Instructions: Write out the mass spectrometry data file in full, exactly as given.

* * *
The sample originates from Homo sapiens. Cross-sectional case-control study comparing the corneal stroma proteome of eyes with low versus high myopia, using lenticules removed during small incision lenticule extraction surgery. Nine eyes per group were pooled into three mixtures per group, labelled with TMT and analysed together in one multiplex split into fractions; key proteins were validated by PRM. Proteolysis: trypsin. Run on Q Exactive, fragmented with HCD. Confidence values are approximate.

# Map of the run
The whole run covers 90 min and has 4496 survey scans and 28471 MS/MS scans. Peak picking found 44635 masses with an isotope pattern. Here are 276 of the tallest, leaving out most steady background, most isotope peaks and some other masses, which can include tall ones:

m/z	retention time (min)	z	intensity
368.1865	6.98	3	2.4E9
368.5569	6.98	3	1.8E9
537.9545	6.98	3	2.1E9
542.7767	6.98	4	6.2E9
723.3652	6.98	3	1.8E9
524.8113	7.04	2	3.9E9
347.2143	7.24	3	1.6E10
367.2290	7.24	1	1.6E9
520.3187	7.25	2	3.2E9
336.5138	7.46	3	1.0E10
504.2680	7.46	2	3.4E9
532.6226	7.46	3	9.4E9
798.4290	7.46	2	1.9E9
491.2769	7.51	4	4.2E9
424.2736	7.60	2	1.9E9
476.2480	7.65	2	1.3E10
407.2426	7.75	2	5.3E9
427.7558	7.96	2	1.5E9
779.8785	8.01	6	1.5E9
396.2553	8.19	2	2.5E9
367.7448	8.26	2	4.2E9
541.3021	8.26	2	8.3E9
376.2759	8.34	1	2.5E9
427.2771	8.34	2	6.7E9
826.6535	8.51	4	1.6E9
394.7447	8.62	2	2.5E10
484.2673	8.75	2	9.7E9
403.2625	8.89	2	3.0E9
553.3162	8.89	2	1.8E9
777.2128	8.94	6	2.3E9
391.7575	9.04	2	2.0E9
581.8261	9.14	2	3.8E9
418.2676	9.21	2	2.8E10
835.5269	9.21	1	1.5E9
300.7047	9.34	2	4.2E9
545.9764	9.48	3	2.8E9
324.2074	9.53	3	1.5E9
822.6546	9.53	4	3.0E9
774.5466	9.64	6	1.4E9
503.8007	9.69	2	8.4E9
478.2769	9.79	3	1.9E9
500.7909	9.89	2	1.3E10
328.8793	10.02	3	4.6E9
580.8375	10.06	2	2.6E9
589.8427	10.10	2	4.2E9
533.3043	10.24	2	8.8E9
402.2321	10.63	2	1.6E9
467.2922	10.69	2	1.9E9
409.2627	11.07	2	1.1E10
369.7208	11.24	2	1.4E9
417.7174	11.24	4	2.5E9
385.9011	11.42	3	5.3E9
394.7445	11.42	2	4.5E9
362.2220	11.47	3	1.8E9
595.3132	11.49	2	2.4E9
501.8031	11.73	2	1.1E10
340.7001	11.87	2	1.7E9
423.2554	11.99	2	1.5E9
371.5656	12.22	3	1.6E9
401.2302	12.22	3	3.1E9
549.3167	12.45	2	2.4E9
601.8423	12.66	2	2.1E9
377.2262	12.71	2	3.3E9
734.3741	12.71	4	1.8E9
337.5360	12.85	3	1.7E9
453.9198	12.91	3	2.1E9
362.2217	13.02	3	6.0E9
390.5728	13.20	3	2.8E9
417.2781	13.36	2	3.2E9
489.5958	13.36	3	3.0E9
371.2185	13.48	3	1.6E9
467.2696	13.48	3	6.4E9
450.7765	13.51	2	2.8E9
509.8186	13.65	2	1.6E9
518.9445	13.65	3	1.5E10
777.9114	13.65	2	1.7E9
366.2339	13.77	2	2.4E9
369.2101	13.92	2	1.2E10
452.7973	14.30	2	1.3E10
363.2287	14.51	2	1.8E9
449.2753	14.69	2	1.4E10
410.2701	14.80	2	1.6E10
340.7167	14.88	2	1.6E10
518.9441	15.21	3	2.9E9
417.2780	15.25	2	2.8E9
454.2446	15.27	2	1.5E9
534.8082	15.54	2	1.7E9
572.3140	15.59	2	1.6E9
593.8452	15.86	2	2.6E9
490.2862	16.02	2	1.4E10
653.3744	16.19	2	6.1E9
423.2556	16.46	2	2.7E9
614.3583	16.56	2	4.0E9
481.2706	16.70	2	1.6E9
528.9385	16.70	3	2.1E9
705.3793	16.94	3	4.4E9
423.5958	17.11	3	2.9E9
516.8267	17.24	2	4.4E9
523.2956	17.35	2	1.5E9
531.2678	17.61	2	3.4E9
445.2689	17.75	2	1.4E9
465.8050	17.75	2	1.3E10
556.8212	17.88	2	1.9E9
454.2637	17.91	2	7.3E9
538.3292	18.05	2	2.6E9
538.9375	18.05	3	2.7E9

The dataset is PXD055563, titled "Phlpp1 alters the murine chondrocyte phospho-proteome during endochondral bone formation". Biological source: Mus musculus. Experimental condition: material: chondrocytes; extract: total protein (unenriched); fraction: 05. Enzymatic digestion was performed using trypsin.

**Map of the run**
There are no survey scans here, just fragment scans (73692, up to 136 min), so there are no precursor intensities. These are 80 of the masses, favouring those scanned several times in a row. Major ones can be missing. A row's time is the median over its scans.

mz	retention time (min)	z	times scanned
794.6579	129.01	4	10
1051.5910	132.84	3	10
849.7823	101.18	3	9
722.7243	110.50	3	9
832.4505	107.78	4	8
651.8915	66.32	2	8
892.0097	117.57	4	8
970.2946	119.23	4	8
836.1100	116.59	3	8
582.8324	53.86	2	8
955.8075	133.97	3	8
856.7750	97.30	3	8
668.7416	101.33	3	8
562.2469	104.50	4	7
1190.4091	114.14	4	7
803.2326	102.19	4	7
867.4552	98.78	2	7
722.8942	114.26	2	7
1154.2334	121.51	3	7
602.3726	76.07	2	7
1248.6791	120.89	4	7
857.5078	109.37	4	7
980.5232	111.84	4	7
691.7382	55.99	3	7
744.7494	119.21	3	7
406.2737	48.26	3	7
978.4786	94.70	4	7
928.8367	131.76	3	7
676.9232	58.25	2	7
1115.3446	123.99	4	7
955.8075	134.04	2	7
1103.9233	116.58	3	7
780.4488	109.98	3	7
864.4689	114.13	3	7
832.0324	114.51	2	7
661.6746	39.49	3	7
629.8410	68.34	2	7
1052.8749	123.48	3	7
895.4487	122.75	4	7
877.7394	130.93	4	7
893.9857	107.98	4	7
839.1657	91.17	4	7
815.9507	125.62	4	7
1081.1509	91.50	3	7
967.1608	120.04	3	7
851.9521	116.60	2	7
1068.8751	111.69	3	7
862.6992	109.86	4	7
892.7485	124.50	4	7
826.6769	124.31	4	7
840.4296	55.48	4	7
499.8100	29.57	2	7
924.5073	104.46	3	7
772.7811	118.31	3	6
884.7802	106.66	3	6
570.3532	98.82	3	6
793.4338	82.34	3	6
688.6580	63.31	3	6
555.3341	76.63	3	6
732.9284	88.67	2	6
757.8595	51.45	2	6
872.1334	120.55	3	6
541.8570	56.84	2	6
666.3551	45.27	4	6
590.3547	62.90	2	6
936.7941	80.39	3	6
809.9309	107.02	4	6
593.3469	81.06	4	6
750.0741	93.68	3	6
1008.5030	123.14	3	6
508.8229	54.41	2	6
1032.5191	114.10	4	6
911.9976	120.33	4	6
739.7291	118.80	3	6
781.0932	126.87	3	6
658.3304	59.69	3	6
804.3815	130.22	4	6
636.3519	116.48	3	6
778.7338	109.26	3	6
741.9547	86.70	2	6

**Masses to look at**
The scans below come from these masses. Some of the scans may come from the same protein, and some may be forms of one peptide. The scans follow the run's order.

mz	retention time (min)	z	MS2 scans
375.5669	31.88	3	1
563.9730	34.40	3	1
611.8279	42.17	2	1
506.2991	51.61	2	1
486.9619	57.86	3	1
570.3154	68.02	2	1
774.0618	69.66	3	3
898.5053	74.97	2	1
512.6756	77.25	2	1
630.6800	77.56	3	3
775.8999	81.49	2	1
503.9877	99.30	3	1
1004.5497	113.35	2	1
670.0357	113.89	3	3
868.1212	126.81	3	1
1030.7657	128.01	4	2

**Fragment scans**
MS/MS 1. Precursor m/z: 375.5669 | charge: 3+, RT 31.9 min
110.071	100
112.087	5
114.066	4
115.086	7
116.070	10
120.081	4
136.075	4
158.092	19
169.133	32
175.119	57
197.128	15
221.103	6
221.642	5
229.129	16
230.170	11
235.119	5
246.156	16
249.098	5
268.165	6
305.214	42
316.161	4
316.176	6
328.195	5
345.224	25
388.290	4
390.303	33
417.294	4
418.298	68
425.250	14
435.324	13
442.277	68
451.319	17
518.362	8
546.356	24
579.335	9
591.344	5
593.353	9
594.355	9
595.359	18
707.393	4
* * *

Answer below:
The sample originates from Homo sapiens. Cross-sectional case-control study comparing the corneal stroma proteome of eyes with low versus high myopia, using lenticules removed during small incision lenticule extraction surgery. Nine eyes per group were pooled into three mixtures per group, labelled with TMT and analysed together in one multiplex split into fractions; key proteins were validated by PRM. Proteolysis: trypsin. Run on Q Exactive, fragmented with HCD. Confidence values are approximate.

# Map of the run
The whole run covers 90 min and has 4496 survey scans and 28471 MS/MS scans. Peak picking found 44635 masses with an isotope pattern. Here are 276 of the tallest, leaving out most steady background, most isotope peaks and some other masses, which can include tall ones:

m/z	retention time (min)	z	intensity
368.1865	6.98	3	2.4E9
368.5569	6.98	3	1.8E9
537.9545	6.98	3	2.1E9
542.7767	6.98	4	6.2E9
723.3652	6.98	3	1.8E9
524.8113	7.04	2	3.9E9
347.2143	7.24	3	1.6E10
367.2290	7.24	1	1.6E9
520.3187	7.25	2	3.2E9
336.5138	7.46	3	1.0E10
504.2680	7.46	2	3.4E9
532.6226	7.46	3	9.4E9
798.4290	7.46	2	1.9E9
491.2769	7.51	4	4.2E9
424.2736	7.60	2	1.9E9
476.2480	7.65	2	1.3E10
407.2426	7.75	2	5.3E9
427.7558	7.96	2	1.5E9
779.8785	8.01	6	1.5E9
396.2553	8.19	2	2.5E9
367.7448	8.26	2	4.2E9
541.3021	8.26	2	8.3E9
376.2759	8.34	1	2.5E9
427.2771	8.34	2	6.7E9
826.6535	8.51	4	1.6E9
394.7447	8.62	2	2.5E10
484.2673	8.75	2	9.7E9
403.2625	8.89	2	3.0E9
553.3162	8.89	2	1.8E9
777.2128	8.94	6	2.3E9
391.7575	9.04	2	2.0E9
581.8261	9.14	2	3.8E9
418.2676	9.21	2	2.8E10
835.5269	9.21	1	1.5E9
300.7047	9.34	2	4.2E9
545.9764	9.48	3	2.8E9
324.2074	9.53	3	1.5E9
822.6546	9.53	4	3.0E9
774.5466	9.64	6	1.4E9
503.8007	9.69	2	8.4E9
478.2769	9.79	3	1.9E9
500.7909	9.89	2	1.3E10
328.8793	10.02	3	4.6E9
580.8375	10.06	2	2.6E9
589.8427	10.10	2	4.2E9
533.3043	10.24	2	8.8E9
402.2321	10.63	2	1.6E9
467.2922	10.69	2	1.9E9
409.2627	11.07	2	1.1E10
369.7208	11.24	2	1.4E9
417.7174	11.24	4	2.5E9
385.9011	11.42	3	5.3E9
394.7445	11.42	2	4.5E9
362.2220	11.47	3	1.8E9
595.3132	11.49	2	2.4E9
501.8031	11.73	2	1.1E10
340.7001	11.87	2	1.7E9
423.2554	11.99	2	1.5E9
371.5656	12.22	3	1.6E9
401.2302	12.22	3	3.1E9
549.3167	12.45	2	2.4E9
601.8423	12.66	2	2.1E9
377.2262	12.71	2	3.3E9
734.3741	12.71	4	1.8E9
337.5360	12.85	3	1.7E9
453.9198	12.91	3	2.1E9
362.2217	13.02	3	6.0E9
390.5728	13.20	3	2.8E9
417.2781	13.36	2	3.2E9
489.5958	13.36	3	3.0E9
371.2185	13.48	3	1.6E9
467.2696	13.48	3	6.4E9
450.7765	13.51	2	2.8E9
509.8186	13.65	2	1.6E9
518.9445	13.65	3	1.5E10
777.9114	13.65	2	1.7E9
366.2339	13.77	2	2.4E9
369.2101	13.92	2	1.2E10
452.7973	14.30	2	1.3E10
363.2287	14.51	2	1.8E9
449.2753	14.69	2	1.4E10
410.2701	14.80	2	1.6E10
340.7167	14.88	2	1.6E10
518.9441	15.21	3	2.9E9
417.2780	15.25	2	2.8E9
454.2446	15.27	2	1.5E9
534.8082	15.54	2	1.7E9
572.3140	15.59	2	1.6E9
593.8452	15.86	2	2.6E9
490.2862	16.02	2	1.4E10
653.3744	16.19	2	6.1E9
423.2556	16.46	2	2.7E9
614.3583	16.56	2	4.0E9
481.2706	16.70	2	1.6E9
528.9385	16.70	3	2.1E9
705.3793	16.94	3	4.4E9
423.5958	17.11	3	2.9E9
516.8267	17.24	2	4.4E9
523.2956	17.35	2	1.5E9
531.2678	17.61	2	3.4E9
445.2689	17.75	2	1.4E9
465.8050	17.75	2	1.3E10
556.8212	17.88	2	1.9E9
454.2637	17.91	2	7.3E9
538.3292	18.05	2	2.6E9
538.9375	18.05	3	2.7E9

The dataset is PXD055563, titled "Phlpp1 alters the murine chondrocyte phospho-proteome during endochondral bone formation". Biological source: Mus musculus. Experimental condition: material: chondrocytes; extract: total protein (unenriched); fraction: 05. Enzymatic digestion was performed using trypsin.

**Map of the run**
There are no survey scans here, just fragment scans (73692, up to 136 min), so there are no precursor intensities. These are 80 of the masses, favouring those scanned several times in a row. Major ones can be missing. A row's time is the median over its scans.

mz	retention time (min)	z	times scanned
794.6579	129.01	4	10
1051.5910	132.84	3	10
849.7823	101.18	3	9
722.7243	110.50	3	9
832.4505	107.78	4	8
651.8915	66.32	2	8
892.0097	117.57	4	8
970.2946	119.23	4	8
836.1100	116.59	3	8
582.8324	53.86	2	8
955.8075	133.97	3	8
856.7750	97.30	3	8
668.7416	101.33	3	8
562.2469	104.50	4	7
1190.4091	114.14	4	7
803.2326	102.19	4	7
867.4552	98.78	2	7
722.8942	114.26	2	7
1154.2334	121.51	3	7
602.3726	76.07	2	7
1248.6791	120.89	4	7
857.5078	109.37	4	7
980.5232	111.84	4	7
691.7382	55.99	3	7
744.7494	119.21	3	7
406.2737	48.26	3	7
978.4786	94.70	4	7
928.8367	131.76	3	7
676.9232	58.25	2	7
1115.3446	123.99	4	7
955.8075	134.04	2	7
1103.9233	116.58	3	7
780.4488	109.98	3	7
864.4689	114.13	3	7
832.0324	114.51	2	7
661.6746	39.49	3	7
629.8410	68.34	2	7
1052.8749	123.48	3	7
895.4487	122.75	4	7
877.7394	130.93	4	7
893.9857	107.98	4	7
839.1657	91.17	4	7
815.9507	125.62	4	7
1081.1509	91.50	3	7
967.1608	120.04	3	7
851.9521	116.60	2	7
1068.8751	111.69	3	7
862.6992	109.86	4	7
892.7485	124.50	4	7
826.6769	124.31	4	7
840.4296	55.48	4	7
499.8100	29.57	2	7
924.5073	104.46	3	7
772.7811	118.31	3	6
884.7802	106.66	3	6
570.3532	98.82	3	6
793.4338	82.34	3	6
688.6580	63.31	3	6
555.3341	76.63	3	6
732.9284	88.67	2	6
757.8595	51.45	2	6
872.1334	120.55	3	6
541.8570	56.84	2	6
666.3551	45.27	4	6
590.3547	62.90	2	6
936.7941	80.39	3	6
809.9309	107.02	4	6
593.3469	81.06	4	6
750.0741	93.68	3	6
1008.5030	123.14	3	6
508.8229	54.41	2	6
1032.5191	114.10	4	6
911.9976	120.33	4	6
739.7291	118.80	3	6
781.0932	126.87	3	6
658.3304	59.69	3	6
804.3815	130.22	4	6
636.3519	116.48	3	6
778.7338	109.26	3	6
741.9547	86.70	2	6

**Masses to look at**
The scans below come from these masses. Some of the scans may come from the same protein, and some may be forms of one peptide. The scans follow the run's order.

mz	retention time (min)	z	MS2 scans
375.5669	31.88	3	1
563.9730	34.40	3	1
611.8279	42.17	2	1
506.2991	51.61	2	1
486.9619	57.86	3	1
570.3154	68.02	2	1
774.0618	69.66	3	3
898.5053	74.97	2	1
512.6756	77.25	2	1
630.6800	77.56	3	3
775.8999	81.49	2	1
503.9877	99.30	3	1
1004.5497	113.35	2	1
670.0357	113.89	3	3
868.1212	126.81	3	1
1030.7657	128.01	4	2

**Fragment scans**
MS/MS 1. Precursor m/z: 375.5669 | charge: 3+, RT 31.9 min
110.071	100
112.087	5
114.066	4
115.086	7
116.070	10
120.081	4
136.075	4
158.092	19
169.133	32
175.119	57
197.128	15
221.103	6
221.642	5
229.129	16
230.170	11
235.119	5
246.156	16
249.098	5
268.165	6
305.214	42
316.161	4
316.176	6
328.195	5
345.224	25
388.290	4
390.303	33
417.294	4
418.298	68
425.250	14
435.324	13
442.277	68
451.319	17
518.362	8
546.356	24
579.335	9
591.344	5
593.353	9
594.355	9
595.359	18
707.393	4